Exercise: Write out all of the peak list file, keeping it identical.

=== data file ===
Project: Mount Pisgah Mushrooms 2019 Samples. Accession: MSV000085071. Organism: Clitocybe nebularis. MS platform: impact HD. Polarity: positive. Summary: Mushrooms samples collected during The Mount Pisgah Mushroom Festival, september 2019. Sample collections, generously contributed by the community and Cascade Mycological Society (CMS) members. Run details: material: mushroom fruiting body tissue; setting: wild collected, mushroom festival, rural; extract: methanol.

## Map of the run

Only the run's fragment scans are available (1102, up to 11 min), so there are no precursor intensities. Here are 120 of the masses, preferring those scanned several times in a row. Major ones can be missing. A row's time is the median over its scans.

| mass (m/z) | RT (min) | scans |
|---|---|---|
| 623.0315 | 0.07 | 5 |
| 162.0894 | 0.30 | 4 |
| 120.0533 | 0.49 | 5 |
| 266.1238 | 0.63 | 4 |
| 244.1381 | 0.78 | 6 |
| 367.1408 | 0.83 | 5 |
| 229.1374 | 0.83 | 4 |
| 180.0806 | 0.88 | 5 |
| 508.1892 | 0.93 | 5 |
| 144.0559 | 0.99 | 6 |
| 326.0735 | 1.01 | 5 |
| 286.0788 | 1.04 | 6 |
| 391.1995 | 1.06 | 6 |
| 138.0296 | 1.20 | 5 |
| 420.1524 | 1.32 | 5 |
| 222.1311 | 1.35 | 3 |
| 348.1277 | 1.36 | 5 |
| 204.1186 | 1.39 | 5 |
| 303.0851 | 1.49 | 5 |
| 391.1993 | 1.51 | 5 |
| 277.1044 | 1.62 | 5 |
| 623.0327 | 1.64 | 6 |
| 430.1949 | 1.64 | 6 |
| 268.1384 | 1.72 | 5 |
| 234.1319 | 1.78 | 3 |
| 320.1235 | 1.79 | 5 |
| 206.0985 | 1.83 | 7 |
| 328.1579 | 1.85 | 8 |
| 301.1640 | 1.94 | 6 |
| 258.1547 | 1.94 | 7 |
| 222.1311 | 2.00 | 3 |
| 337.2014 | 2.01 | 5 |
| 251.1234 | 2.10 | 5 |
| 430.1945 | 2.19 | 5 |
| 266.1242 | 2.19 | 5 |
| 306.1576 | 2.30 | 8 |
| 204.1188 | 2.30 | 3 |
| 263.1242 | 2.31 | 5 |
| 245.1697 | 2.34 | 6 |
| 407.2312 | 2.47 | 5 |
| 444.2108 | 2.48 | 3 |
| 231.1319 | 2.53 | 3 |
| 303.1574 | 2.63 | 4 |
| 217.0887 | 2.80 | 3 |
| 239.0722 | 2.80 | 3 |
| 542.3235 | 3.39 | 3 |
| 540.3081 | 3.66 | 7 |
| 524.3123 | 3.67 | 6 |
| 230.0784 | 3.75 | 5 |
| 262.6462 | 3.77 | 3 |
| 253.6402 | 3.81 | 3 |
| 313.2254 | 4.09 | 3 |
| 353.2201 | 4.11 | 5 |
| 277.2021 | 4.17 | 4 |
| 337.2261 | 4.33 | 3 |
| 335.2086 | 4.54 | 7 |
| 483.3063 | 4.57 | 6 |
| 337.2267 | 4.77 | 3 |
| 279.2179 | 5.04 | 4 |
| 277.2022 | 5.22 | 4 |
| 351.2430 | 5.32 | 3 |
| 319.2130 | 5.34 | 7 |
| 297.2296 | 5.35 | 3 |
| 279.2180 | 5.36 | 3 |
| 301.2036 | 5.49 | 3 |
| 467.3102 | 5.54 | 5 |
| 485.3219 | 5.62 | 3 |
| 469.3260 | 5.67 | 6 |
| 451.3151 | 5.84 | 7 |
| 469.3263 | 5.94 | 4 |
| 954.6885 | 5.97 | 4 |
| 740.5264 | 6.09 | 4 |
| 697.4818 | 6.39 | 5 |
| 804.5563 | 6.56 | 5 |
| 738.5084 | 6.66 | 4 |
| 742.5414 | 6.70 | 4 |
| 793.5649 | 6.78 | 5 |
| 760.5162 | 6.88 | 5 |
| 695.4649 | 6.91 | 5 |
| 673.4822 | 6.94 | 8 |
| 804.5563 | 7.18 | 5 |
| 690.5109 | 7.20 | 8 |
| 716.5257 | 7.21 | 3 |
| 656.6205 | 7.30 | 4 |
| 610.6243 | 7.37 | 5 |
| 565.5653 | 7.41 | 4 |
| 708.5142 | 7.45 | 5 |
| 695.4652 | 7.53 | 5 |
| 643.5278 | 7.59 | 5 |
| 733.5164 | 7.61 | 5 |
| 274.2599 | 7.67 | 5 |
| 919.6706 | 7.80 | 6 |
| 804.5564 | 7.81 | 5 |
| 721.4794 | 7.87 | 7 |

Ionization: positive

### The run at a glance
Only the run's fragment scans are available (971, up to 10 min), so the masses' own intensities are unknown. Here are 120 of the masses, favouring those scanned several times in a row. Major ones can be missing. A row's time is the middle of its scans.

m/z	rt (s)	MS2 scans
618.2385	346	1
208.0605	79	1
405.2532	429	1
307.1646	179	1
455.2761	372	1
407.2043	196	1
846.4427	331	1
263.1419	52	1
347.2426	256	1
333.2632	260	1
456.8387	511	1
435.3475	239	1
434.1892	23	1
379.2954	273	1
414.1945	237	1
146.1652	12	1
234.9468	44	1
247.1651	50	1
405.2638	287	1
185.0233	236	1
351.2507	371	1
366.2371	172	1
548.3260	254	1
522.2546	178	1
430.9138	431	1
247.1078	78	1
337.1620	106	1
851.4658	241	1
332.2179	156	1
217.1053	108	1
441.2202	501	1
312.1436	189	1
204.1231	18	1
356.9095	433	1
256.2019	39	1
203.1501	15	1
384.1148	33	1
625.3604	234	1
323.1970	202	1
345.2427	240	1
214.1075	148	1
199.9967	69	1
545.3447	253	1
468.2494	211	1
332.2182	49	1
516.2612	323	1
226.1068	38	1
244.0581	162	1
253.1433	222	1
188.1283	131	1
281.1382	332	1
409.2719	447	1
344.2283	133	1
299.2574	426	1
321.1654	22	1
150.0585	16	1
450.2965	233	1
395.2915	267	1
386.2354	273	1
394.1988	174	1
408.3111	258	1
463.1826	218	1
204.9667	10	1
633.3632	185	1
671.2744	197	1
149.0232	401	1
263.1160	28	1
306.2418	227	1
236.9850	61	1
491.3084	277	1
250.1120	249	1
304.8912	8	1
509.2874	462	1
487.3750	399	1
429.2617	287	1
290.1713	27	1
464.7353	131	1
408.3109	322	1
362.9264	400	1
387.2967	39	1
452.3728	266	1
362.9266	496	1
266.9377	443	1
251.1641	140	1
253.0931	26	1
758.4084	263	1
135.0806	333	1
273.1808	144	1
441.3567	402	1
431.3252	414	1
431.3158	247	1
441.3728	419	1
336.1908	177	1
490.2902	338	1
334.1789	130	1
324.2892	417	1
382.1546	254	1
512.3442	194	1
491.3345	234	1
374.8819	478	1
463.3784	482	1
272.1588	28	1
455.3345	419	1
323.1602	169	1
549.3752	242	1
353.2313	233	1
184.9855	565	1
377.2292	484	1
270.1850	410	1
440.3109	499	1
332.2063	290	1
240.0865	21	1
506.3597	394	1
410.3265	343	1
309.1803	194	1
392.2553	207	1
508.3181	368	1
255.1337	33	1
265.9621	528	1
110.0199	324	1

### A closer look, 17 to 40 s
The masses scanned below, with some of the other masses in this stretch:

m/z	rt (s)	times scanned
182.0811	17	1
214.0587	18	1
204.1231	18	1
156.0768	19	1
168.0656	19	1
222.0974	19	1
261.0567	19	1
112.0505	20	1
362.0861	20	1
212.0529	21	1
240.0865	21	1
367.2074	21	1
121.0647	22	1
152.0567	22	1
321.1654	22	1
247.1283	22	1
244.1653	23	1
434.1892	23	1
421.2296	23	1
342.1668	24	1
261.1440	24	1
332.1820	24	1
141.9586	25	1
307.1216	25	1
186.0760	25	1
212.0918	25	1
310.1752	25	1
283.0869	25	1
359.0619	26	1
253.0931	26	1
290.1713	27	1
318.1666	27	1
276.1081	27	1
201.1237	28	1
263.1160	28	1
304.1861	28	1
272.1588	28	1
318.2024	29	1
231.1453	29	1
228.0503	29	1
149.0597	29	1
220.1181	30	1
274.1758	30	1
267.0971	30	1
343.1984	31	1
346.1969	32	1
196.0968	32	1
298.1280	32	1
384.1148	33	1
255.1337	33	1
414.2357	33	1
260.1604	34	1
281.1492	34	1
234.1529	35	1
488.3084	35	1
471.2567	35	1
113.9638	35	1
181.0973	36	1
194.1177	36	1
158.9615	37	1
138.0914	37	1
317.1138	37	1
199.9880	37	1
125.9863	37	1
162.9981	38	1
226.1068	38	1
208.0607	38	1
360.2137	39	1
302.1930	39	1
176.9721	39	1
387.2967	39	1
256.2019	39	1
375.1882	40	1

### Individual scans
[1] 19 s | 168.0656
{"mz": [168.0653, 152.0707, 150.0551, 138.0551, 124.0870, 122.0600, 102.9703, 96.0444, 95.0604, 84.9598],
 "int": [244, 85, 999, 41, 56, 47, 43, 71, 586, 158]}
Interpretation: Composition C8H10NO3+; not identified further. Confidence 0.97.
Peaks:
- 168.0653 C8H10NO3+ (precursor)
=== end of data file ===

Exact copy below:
Project: Mount Pisgah Mushrooms 2019 Samples. Accession: MSV000085071. Organism: Clitocybe nebularis. MS platform: impact HD. Polarity: positive. Summary: Mushrooms samples collected during The Mount Pisgah Mushroom Festival, september 2019. Sample collections, generously contributed by the community and Cascade Mycological Society (CMS) members. Run details: material: mushroom fruiting body tissue; setting: wild collected, mushroom festival, rural; extract: methanol.

## Map of the run

Only the run's fragment scans are available (1102, up to 11 min), so there are no precursor intensities. Here are 120 of the masses, preferring those scanned several times in a row. Major ones can be missing. A row's time is the median over its scans.

| mass (m/z) | RT (min) | scans |
|---|---|---|
| 623.0315 | 0.07 | 5 |
| 162.0894 | 0.30 | 4 |
| 120.0533 | 0.49 | 5 |
| 266.1238 | 0.63 | 4 |
| 244.1381 | 0.78 | 6 |
| 367.1408 | 0.83 | 5 |
| 229.1374 | 0.83 | 4 |
| 180.0806 | 0.88 | 5 |
| 508.1892 | 0.93 | 5 |
| 144.0559 | 0.99 | 6 |
| 326.0735 | 1.01 | 5 |
| 286.0788 | 1.04 | 6 |
| 391.1995 | 1.06 | 6 |
| 138.0296 | 1.20 | 5 |
| 420.1524 | 1.32 | 5 |
| 222.1311 | 1.35 | 3 |
| 348.1277 | 1.36 | 5 |
| 204.1186 | 1.39 | 5 |
| 303.0851 | 1.49 | 5 |
| 391.1993 | 1.51 | 5 |
| 277.1044 | 1.62 | 5 |
| 623.0327 | 1.64 | 6 |
| 430.1949 | 1.64 | 6 |
| 268.1384 | 1.72 | 5 |
| 234.1319 | 1.78 | 3 |
| 320.1235 | 1.79 | 5 |
| 206.0985 | 1.83 | 7 |
| 328.1579 | 1.85 | 8 |
| 301.1640 | 1.94 | 6 |
| 258.1547 | 1.94 | 7 |
| 222.1311 | 2.00 | 3 |
| 337.2014 | 2.01 | 5 |
| 251.1234 | 2.10 | 5 |
| 430.1945 | 2.19 | 5 |
| 266.1242 | 2.19 | 5 |
| 306.1576 | 2.30 | 8 |
| 204.1188 | 2.30 | 3 |
| 263.1242 | 2.31 | 5 |
| 245.1697 | 2.34 | 6 |
| 407.2312 | 2.47 | 5 |
| 444.2108 | 2.48 | 3 |
| 231.1319 | 2.53 | 3 |
| 303.1574 | 2.63 | 4 |
| 217.0887 | 2.80 | 3 |
| 239.0722 | 2.80 | 3 |
| 542.3235 | 3.39 | 3 |
| 540.3081 | 3.66 | 7 |
| 524.3123 | 3.67 | 6 |
| 230.0784 | 3.75 | 5 |
| 262.6462 | 3.77 | 3 |
| 253.6402 | 3.81 | 3 |
| 313.2254 | 4.09 | 3 |
| 353.2201 | 4.11 | 5 |
| 277.2021 | 4.17 | 4 |
| 337.2261 | 4.33 | 3 |
| 335.2086 | 4.54 | 7 |
| 483.3063 | 4.57 | 6 |
| 337.2267 | 4.77 | 3 |
| 279.2179 | 5.04 | 4 |
| 277.2022 | 5.22 | 4 |
| 351.2430 | 5.32 | 3 |
| 319.2130 | 5.34 | 7 |
| 297.2296 | 5.35 | 3 |
| 279.2180 | 5.36 | 3 |
| 301.2036 | 5.49 | 3 |
| 467.3102 | 5.54 | 5 |
| 485.3219 | 5.62 | 3 |
| 469.3260 | 5.67 | 6 |
| 451.3151 | 5.84 | 7 |
| 469.3263 | 5.94 | 4 |
| 954.6885 | 5.97 | 4 |
| 740.5264 | 6.09 | 4 |
| 697.4818 | 6.39 | 5 |
| 804.5563 | 6.56 | 5 |
| 738.5084 | 6.66 | 4 |
| 742.5414 | 6.70 | 4 |
| 793.5649 | 6.78 | 5 |
| 760.5162 | 6.88 | 5 |
| 695.4649 | 6.91 | 5 |
| 673.4822 | 6.94 | 8 |
| 804.5563 | 7.18 | 5 |
| 690.5109 | 7.20 | 8 |
| 716.5257 | 7.21 | 3 |
| 656.6205 | 7.30 | 4 |
| 610.6243 | 7.37 | 5 |
| 565.5653 | 7.41 | 4 |
| 708.5142 | 7.45 | 5 |
| 695.4652 | 7.53 | 5 |
| 643.5278 | 7.59 | 5 |
| 733.5164 | 7.61 | 5 |
| 274.2599 | 7.67 | 5 |
| 919.6706 | 7.80 | 6 |
| 804.5564 | 7.81 | 5 |
| 721.4794 | 7.87 | 7 |

Ionization: positive

### The run at a glance
Only the run's fragment scans are available (971, up to 10 min), so the masses' own intensities are unknown. Here are 120 of the masses, favouring those scanned several times in a row. Major ones can be missing. A row's time is the middle of its scans.

m/z	rt (s)	MS2 scans
618.2385	346	1
208.0605	79	1
405.2532	429	1
307.1646	179	1
455.2761	372	1
407.2043	196	1
846.4427	331	1
263.1419	52	1
347.2426	256	1
333.2632	260	1
456.8387	511	1
435.3475	239	1
434.1892	23	1
379.2954	273	1
414.1945	237	1
146.1652	12	1
234.9468	44	1
247.1651	50	1
405.2638	287	1
185.0233	236	1
351.2507	371	1
366.2371	172	1
548.3260	254	1
522.2546	178	1
430.9138	431	1
247.1078	78	1
337.1620	106	1
851.4658	241	1
332.2179	156	1
217.1053	108	1
441.2202	501	1
312.1436	189	1
204.1231	18	1
356.9095	433	1
256.2019	39	1
203.1501	15	1
384.1148	33	1
625.3604	234	1
323.1970	202	1
345.2427	240	1
214.1075	148	1
199.9967	69	1
545.3447	253	1
468.2494	211	1
332.2182	49	1
516.2612	323	1
226.1068	38	1
244.0581	162	1
253.1433	222	1
188.1283	131	1
281.1382	332	1
409.2719	447	1
344.2283	133	1
299.2574	426	1
321.1654	22	1
150.0585	16	1
450.2965	233	1
395.2915	267	1
386.2354	273	1
394.1988	174	1
408.3111	258	1
463.1826	218	1
204.9667	10	1
633.3632	185	1
671.2744	197	1
149.0232	401	1
263.1160	28	1
306.2418	227	1
236.9850	61	1
491.3084	277	1
250.1120	249	1
304.8912	8	1
509.2874	462	1
487.3750	399	1
429.2617	287	1
290.1713	27	1
464.7353	131	1
408.3109	322	1
362.9264	400	1
387.2967	39	1
452.3728	266	1
362.9266	496	1
266.9377	443	1
251.1641	140	1
253.0931	26	1
758.4084	263	1
135.0806	333	1
273.1808	144	1
441.3567	402	1
431.3252	414	1
431.3158	247	1
441.3728	419	1
336.1908	177	1
490.2902	338	1
334.1789	130	1
324.2892	417	1
382.1546	254	1
512.3442	194	1
491.3345	234	1
374.8819	478	1
463.3784	482	1
272.1588	28	1
455.3345	419	1
323.1602	169	1
549.3752	242	1
353.2313	233	1
184.9855	565	1
377.2292	484	1
270.1850	410	1
440.3109	499	1
332.2063	290	1
240.0865	21	1
506.3597	394	1
410.3265	343	1
309.1803	194	1
392.2553	207	1
508.3181	368	1
255.1337	33	1
265.9621	528	1
110.0199	324	1

### A closer look, 17 to 40 s
The masses scanned below, with some of the other masses in this stretch:

m/z	rt (s)	times scanned
182.0811	17	1
214.0587	18	1
204.1231	18	1
156.0768	19	1
168.0656	19	1
222.0974	19	1
261.0567	19	1
112.0505	20	1
362.0861	20	1
212.0529	21	1
240.0865	21	1
367.2074	21	1
121.0647	22	1
152.0567	22	1
321.1654	22	1
247.1283	22	1
244.1653	23	1
434.1892	23	1
421.2296	23	1
342.1668	24	1
261.1440	24	1
332.1820	24	1
141.9586	25	1
307.1216	25	1
186.0760	25	1
212.0918	25	1
310.1752	25	1
283.0869	25	1
359.0619	26	1
253.0931	26	1
290.1713	27	1
318.1666	27	1
276.1081	27	1
201.1237	28	1
263.1160	28	1
304.1861	28	1
272.1588	28	1
318.2024	29	1
231.1453	29	1
228.0503	29	1
149.0597	29	1
220.1181	30	1
274.1758	30	1
267.0971	30	1
343.1984	31	1
346.1969	32	1
196.0968	32	1
298.1280	32	1
384.1148	33	1
255.1337	33	1
414.2357	33	1
260.1604	34	1
281.1492	34	1
234.1529	35	1
488.3084	35	1
471.2567	35	1
113.9638	35	1
181.0973	36	1
194.1177	36	1
158.9615	37	1
138.0914	37	1
317.1138	37	1
199.9880	37	1
125.9863	37	1
162.9981	38	1
226.1068	38	1
208.0607	38	1
360.2137	39	1
302.1930	39	1
176.9721	39	1
387.2967	39	1
256.2019	39	1
375.1882	40	1

### Individual scans
[1] 19 s | 168.0656
{"mz": [168.0653, 152.0707, 150.0551, 138.0551, 124.0870, 122.0600, 102.9703, 96.0444, 95.0604, 84.9598],
 "int": [244, 85, 999, 41, 56, 47, 43, 71, 586, 158]}
Interpretation: Composition C8H10NO3+; not identified further. Confidence 0.97.
Peaks:
- 168.0653 C8H10NO3+ (precursor)